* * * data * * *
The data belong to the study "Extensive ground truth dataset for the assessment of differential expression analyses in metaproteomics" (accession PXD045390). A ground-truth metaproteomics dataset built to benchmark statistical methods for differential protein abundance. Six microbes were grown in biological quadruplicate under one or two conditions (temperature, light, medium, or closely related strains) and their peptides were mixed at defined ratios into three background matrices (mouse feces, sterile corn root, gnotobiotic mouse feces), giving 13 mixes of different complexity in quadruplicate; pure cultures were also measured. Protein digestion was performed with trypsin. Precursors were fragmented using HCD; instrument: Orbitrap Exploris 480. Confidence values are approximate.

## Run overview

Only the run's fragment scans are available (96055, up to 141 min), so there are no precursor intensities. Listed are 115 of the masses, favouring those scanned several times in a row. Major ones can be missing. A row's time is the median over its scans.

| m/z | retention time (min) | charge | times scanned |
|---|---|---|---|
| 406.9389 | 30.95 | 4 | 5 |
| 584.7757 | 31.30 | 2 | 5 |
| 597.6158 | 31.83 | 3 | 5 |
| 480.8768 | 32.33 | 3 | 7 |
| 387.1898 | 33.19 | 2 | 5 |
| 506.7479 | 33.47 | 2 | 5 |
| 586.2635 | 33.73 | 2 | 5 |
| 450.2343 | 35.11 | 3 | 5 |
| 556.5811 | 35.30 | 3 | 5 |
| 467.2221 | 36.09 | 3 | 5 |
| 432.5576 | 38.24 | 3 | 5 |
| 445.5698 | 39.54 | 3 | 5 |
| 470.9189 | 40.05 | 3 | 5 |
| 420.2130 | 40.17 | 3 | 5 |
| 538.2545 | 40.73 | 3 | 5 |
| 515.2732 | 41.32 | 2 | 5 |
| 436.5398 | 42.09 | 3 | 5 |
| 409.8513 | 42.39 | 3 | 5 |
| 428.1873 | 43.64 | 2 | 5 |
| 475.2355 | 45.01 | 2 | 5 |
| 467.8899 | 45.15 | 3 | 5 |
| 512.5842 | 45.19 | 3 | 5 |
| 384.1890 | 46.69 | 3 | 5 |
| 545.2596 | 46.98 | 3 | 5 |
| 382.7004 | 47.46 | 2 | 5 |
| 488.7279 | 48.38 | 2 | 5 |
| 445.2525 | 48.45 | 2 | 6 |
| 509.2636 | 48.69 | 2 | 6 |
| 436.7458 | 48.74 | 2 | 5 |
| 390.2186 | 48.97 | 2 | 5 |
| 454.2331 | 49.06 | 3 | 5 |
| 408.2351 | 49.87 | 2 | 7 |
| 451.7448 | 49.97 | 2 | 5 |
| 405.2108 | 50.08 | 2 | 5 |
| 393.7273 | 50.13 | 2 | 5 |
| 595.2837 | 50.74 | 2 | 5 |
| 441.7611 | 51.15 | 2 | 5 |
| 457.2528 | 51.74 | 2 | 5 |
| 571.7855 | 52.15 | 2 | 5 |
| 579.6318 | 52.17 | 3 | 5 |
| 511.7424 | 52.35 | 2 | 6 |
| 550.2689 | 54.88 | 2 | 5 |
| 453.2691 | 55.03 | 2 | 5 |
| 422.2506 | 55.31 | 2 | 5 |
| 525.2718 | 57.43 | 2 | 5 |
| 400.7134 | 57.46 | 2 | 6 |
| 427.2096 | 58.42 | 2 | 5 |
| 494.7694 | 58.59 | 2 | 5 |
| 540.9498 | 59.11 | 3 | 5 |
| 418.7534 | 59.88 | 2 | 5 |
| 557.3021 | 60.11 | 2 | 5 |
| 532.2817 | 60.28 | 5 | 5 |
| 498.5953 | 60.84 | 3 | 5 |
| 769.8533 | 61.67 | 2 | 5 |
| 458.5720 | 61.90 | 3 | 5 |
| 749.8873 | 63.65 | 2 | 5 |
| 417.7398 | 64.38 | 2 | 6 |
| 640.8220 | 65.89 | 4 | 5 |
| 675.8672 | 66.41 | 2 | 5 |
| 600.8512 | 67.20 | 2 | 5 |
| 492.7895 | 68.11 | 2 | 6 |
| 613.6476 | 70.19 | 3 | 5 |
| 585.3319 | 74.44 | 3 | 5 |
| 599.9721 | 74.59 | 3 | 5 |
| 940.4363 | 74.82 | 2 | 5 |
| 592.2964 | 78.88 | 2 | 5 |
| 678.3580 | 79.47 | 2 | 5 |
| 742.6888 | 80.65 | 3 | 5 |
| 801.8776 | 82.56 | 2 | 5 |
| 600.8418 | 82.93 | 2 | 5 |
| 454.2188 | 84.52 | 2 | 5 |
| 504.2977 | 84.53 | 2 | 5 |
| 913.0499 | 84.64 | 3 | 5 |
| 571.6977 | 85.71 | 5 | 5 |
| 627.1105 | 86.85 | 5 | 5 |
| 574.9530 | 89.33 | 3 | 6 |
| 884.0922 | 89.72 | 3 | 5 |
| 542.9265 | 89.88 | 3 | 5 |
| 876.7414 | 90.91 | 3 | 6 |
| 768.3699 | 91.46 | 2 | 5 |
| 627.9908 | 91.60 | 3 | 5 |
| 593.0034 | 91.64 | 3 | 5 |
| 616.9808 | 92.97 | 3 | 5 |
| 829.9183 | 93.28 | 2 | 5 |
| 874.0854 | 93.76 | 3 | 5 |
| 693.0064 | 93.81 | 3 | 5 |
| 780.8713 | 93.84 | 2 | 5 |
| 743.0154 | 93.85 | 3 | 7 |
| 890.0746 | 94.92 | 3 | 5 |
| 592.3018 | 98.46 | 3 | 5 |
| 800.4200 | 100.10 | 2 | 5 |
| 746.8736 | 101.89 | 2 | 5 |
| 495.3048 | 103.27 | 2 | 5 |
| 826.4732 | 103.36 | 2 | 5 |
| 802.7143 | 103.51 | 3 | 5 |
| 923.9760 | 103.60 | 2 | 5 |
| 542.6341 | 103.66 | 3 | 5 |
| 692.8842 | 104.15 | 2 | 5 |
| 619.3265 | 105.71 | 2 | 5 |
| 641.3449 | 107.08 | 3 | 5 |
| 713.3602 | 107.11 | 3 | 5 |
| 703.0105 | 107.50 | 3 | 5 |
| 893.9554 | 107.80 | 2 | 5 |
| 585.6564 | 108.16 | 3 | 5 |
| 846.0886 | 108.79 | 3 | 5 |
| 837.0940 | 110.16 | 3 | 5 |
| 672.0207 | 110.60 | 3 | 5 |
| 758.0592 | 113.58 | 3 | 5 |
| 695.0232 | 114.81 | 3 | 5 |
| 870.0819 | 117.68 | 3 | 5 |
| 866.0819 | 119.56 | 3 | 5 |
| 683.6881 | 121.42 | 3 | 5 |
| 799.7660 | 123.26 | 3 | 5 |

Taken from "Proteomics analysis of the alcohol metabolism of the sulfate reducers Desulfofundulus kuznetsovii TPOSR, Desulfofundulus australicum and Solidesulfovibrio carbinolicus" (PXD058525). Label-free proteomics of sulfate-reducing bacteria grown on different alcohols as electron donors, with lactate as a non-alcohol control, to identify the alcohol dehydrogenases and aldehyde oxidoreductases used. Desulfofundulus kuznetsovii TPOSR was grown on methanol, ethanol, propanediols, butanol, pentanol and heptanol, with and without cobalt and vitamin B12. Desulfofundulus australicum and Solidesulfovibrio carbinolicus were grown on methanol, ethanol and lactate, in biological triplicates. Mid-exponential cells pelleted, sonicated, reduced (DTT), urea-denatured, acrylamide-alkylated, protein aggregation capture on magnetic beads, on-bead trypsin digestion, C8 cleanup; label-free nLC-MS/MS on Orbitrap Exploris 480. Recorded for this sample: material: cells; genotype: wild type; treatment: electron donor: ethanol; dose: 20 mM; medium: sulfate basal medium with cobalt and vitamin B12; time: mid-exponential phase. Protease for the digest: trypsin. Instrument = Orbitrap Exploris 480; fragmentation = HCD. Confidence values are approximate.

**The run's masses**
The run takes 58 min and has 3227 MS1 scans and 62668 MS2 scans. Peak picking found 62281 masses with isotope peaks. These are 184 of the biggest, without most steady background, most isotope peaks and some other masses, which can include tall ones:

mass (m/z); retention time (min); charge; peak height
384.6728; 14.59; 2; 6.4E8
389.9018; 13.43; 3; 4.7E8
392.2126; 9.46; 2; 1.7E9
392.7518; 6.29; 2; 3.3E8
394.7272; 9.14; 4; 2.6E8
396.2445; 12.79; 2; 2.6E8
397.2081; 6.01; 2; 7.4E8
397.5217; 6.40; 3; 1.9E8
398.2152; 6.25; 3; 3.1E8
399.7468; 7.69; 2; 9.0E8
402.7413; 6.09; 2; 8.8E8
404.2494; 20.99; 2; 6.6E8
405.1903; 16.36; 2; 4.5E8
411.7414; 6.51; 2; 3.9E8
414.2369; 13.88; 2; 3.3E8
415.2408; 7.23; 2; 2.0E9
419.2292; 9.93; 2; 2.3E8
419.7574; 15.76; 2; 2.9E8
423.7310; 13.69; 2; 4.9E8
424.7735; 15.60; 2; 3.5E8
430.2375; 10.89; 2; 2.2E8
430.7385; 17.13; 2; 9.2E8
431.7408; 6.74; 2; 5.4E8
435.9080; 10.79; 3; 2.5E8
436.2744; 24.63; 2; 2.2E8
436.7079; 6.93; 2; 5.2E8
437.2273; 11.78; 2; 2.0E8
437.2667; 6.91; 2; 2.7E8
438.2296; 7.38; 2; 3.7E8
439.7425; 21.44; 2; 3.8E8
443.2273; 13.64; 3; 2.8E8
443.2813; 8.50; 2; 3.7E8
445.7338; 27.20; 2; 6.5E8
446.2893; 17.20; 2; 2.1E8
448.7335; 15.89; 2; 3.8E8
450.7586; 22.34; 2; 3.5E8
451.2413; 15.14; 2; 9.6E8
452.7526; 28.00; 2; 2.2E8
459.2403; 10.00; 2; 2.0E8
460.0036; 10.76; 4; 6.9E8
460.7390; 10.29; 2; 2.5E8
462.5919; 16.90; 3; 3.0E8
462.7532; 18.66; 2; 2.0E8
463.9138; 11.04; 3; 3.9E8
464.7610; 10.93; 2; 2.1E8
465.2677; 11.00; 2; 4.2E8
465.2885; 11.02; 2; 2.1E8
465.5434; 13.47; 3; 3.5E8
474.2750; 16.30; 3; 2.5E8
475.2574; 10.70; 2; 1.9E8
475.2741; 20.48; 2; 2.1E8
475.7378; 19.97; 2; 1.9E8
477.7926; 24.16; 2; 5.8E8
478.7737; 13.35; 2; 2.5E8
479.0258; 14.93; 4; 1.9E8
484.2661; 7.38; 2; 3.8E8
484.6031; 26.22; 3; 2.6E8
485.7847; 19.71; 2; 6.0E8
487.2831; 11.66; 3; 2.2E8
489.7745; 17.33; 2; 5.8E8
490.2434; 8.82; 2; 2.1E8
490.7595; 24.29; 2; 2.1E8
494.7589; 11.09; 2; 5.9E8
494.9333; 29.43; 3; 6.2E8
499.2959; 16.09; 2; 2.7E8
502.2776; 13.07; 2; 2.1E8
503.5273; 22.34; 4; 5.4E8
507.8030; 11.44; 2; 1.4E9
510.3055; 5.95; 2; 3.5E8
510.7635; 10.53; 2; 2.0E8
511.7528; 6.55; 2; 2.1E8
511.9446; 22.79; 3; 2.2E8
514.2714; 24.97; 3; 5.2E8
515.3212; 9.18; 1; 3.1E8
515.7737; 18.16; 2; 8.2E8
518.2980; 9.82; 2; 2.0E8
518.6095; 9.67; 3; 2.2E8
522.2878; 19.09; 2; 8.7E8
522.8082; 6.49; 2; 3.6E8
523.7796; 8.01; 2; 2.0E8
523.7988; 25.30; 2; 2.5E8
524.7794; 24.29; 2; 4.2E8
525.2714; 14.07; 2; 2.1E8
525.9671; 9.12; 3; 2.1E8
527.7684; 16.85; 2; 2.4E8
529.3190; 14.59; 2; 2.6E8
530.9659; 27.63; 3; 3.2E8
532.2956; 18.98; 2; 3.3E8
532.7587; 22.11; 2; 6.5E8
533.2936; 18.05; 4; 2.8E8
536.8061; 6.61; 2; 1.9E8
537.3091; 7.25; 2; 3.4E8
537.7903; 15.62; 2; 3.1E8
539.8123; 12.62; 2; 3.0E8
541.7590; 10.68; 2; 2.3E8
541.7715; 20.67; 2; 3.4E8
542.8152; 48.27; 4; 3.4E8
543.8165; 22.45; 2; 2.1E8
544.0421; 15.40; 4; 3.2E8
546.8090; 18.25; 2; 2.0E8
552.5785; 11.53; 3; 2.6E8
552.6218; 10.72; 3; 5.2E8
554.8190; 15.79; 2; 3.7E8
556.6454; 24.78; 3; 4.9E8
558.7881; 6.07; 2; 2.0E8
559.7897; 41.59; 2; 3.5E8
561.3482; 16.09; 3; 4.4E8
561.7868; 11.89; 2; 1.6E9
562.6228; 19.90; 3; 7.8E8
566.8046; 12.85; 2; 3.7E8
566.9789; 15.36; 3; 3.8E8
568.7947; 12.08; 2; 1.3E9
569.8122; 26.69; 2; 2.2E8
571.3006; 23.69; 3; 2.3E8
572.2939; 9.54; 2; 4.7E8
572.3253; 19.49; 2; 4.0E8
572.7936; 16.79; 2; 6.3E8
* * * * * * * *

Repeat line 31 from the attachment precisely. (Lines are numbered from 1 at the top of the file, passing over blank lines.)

| 488.7279 | 48.38 | 2 | 5 |